With all of the fake stories being spread around and alternative facts used instead of actual ones, this film is a good reminder that you have to be careful what you believe. An excellent movie about a newspaper publishing its last editions, and its aggressive attack on a known mobster. Humphrey Bogart is a tough-as-nails crusader that decides to make a last stand for the public good. A fighter for the importance of honest journalism and the values of a free press, Bogart does an excellent job as the editor. The film brings up, a mere 65 years ago, issues that are relevant today - the tabloids versus real, factual news, and the meaning of a free press. `Stupidity isn't hereditary, you acquire it by yourself.' is only one of the great Bogart lines from this gripping pressroom thriller, a passionate plea for the value of a free press. The Chicago Tribune has called this the best journalism movie ever made. Absolutely right. If you want to see a movie that actually shows you what life is like inside a newsroom, how reporters work together to get a story, and how "the story" is not always about the big expose but sometimes just about getting the little details right, this is your movie. In Pete Hamill's ``News is a Verb,'' he recommends that all journalists watch this at least once a year. After you've seen it, you'll agree. Great story, great acting and, more importantly, forces you to remember why you became a journalist in the first place - to comfort the afflicted and afflict the comfortable. This wonderful 1952 film wins on all levels. The scene of the "wake" for the death of the newspaper is wonderful, and also some inventive camera pans on continuous action in many scenes. The script is well done and keeps the action moving along. Also it is subtle and understated and not rampant with most of today's instant-soup scripts.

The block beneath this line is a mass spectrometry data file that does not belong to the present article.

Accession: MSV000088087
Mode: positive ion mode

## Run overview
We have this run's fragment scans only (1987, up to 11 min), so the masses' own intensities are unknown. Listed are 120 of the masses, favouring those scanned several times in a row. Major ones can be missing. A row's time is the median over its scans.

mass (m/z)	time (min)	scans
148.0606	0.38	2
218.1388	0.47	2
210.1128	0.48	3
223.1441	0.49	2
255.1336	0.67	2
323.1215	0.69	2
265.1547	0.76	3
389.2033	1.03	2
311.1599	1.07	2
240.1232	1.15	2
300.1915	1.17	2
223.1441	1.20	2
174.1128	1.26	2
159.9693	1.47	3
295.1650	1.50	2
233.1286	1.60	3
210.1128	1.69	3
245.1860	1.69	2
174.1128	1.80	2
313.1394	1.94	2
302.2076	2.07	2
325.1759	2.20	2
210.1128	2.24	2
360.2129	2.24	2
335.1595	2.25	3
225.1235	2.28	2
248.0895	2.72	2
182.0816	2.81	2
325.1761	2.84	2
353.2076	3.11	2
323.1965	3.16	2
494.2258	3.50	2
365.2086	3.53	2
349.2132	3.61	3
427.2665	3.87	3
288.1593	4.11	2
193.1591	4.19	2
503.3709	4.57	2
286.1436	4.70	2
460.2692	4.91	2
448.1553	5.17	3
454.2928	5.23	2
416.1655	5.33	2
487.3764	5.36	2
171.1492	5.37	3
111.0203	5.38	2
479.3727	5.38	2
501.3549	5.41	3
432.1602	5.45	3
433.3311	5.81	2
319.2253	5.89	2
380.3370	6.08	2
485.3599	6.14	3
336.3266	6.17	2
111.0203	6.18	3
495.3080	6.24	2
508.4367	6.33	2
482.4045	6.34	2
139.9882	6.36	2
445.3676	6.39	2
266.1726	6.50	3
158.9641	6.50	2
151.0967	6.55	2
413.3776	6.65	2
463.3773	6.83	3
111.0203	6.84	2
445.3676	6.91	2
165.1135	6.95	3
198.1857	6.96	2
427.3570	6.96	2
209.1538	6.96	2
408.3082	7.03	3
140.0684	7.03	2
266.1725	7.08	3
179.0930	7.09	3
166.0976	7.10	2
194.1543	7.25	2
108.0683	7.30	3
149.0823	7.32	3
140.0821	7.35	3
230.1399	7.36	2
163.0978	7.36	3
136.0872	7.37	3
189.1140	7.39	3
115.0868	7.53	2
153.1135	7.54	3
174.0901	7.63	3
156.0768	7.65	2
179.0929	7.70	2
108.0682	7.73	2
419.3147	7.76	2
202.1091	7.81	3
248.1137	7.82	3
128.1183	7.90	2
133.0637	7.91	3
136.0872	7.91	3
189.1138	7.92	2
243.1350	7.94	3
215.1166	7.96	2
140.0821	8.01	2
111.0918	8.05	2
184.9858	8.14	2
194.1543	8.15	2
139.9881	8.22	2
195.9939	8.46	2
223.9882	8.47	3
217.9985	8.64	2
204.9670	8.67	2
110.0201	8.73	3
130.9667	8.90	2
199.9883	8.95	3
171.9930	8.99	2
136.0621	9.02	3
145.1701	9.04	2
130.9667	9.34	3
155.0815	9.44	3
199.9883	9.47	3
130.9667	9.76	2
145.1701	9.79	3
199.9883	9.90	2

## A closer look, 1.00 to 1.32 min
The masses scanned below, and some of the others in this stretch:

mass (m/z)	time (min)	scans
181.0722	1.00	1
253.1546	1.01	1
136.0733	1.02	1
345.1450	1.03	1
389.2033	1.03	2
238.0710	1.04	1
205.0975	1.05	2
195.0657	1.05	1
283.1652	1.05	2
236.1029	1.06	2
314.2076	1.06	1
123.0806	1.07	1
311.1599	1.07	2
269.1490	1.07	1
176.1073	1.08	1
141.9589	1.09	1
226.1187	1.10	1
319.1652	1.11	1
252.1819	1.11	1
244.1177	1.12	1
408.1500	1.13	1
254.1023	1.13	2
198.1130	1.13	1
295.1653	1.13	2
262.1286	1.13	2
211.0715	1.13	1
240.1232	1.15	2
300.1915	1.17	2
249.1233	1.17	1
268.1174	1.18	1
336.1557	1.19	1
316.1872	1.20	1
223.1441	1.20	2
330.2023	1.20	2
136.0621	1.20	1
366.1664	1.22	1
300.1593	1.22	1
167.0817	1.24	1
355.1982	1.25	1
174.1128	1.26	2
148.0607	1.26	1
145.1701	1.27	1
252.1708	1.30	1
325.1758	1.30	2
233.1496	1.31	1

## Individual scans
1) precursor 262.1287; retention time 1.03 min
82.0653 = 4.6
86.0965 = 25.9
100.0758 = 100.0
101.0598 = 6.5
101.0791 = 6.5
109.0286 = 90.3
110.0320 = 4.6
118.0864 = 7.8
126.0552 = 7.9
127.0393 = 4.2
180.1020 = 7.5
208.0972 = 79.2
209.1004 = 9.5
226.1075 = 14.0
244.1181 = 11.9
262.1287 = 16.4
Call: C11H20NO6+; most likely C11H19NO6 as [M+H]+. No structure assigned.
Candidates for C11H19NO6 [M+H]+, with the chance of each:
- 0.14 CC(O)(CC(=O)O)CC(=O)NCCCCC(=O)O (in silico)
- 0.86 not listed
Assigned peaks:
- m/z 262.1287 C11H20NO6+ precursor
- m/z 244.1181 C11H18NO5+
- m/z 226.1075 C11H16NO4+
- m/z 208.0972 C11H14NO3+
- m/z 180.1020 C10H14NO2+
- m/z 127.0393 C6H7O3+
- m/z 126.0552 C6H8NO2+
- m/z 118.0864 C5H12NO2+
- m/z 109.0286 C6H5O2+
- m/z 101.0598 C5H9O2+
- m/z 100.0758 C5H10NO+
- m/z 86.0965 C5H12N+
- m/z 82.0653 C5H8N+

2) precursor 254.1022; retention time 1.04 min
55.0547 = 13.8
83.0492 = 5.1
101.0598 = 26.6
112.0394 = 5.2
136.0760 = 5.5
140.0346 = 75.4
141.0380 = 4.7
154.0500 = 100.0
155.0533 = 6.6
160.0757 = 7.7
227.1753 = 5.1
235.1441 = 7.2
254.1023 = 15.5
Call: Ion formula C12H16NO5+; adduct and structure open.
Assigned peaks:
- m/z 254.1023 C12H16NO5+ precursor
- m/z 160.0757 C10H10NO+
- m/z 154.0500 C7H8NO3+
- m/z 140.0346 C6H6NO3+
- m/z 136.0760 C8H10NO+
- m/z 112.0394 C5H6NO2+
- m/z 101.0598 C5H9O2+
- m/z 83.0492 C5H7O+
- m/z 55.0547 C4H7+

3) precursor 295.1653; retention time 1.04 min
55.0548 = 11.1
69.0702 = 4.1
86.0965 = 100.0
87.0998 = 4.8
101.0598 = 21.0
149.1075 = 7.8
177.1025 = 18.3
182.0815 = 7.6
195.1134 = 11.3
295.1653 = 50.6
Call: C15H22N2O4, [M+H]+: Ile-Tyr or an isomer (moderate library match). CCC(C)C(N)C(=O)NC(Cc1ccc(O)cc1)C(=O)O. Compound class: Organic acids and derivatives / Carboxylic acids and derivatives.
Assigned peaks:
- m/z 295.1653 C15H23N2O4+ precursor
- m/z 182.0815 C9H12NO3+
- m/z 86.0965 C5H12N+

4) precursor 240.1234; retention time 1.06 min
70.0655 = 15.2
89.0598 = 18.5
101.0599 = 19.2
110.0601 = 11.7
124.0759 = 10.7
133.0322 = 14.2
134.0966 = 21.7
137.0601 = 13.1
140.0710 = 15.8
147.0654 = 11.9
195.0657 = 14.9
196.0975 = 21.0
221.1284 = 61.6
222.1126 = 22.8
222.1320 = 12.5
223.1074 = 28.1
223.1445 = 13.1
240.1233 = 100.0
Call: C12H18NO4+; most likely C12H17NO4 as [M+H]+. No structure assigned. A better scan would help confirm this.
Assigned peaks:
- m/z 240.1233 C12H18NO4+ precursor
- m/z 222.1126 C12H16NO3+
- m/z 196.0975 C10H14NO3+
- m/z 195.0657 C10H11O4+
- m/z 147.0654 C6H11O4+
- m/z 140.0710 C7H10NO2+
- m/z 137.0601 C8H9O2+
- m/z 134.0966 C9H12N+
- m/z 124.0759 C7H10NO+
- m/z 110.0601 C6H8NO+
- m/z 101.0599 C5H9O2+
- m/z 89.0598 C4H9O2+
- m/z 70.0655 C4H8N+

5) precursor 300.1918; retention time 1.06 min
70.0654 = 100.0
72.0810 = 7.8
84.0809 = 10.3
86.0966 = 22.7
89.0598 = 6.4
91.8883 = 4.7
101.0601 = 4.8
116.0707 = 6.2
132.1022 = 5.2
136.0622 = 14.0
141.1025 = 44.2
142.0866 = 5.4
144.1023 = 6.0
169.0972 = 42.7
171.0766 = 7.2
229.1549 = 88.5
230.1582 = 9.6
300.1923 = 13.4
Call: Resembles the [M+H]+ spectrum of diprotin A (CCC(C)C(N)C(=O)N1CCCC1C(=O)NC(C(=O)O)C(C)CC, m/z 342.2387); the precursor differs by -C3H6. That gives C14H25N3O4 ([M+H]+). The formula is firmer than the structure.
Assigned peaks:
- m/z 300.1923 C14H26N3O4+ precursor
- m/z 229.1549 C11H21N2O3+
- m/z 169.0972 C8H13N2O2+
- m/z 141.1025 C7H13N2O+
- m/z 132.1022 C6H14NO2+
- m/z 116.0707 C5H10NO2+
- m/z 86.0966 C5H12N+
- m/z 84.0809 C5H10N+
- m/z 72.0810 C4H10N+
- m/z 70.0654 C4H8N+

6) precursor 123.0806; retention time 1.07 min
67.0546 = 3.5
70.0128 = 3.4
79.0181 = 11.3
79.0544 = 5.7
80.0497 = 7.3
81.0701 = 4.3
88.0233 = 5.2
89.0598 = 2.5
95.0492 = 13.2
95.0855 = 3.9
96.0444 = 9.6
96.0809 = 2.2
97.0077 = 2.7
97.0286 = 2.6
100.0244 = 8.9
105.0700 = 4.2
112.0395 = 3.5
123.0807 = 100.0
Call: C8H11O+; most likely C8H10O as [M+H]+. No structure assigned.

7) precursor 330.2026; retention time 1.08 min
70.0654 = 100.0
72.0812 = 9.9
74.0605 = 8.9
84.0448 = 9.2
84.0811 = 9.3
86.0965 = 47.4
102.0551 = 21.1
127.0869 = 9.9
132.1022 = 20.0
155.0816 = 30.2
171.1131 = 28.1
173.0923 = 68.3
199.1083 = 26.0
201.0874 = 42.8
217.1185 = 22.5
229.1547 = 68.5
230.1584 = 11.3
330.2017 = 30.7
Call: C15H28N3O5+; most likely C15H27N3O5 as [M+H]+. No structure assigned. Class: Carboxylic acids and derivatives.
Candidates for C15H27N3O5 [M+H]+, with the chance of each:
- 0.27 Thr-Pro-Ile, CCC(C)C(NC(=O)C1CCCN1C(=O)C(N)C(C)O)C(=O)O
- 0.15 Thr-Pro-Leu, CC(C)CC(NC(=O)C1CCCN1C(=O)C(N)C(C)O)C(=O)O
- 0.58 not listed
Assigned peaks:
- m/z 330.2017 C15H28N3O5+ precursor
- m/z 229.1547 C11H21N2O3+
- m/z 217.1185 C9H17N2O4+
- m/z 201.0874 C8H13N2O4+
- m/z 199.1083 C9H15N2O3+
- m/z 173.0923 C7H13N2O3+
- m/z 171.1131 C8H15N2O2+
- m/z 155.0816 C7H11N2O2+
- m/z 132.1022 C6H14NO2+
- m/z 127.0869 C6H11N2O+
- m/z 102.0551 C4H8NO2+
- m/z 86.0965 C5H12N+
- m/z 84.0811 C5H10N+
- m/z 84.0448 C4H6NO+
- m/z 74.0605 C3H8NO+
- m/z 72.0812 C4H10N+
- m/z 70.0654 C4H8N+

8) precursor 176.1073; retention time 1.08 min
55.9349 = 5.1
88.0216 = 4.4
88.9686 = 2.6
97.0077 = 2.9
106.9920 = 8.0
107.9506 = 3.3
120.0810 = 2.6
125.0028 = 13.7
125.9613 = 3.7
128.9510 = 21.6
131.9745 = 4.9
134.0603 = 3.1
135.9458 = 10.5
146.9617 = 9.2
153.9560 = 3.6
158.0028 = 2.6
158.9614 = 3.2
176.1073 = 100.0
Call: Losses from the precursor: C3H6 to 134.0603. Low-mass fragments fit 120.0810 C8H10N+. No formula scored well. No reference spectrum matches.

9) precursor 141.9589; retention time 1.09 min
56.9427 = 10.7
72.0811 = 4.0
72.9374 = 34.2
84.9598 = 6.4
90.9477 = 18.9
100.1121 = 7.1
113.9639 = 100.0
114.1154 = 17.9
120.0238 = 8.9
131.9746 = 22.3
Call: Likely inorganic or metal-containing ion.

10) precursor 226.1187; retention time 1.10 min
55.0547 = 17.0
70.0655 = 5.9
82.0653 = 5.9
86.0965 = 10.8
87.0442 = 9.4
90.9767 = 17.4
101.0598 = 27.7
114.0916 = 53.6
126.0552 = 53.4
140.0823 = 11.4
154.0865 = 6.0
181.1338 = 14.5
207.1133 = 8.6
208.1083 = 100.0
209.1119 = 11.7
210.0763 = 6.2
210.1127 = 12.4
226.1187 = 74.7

Humphrey Bogart, Kim Hunter, Ethel Barrymore, Ed Begley.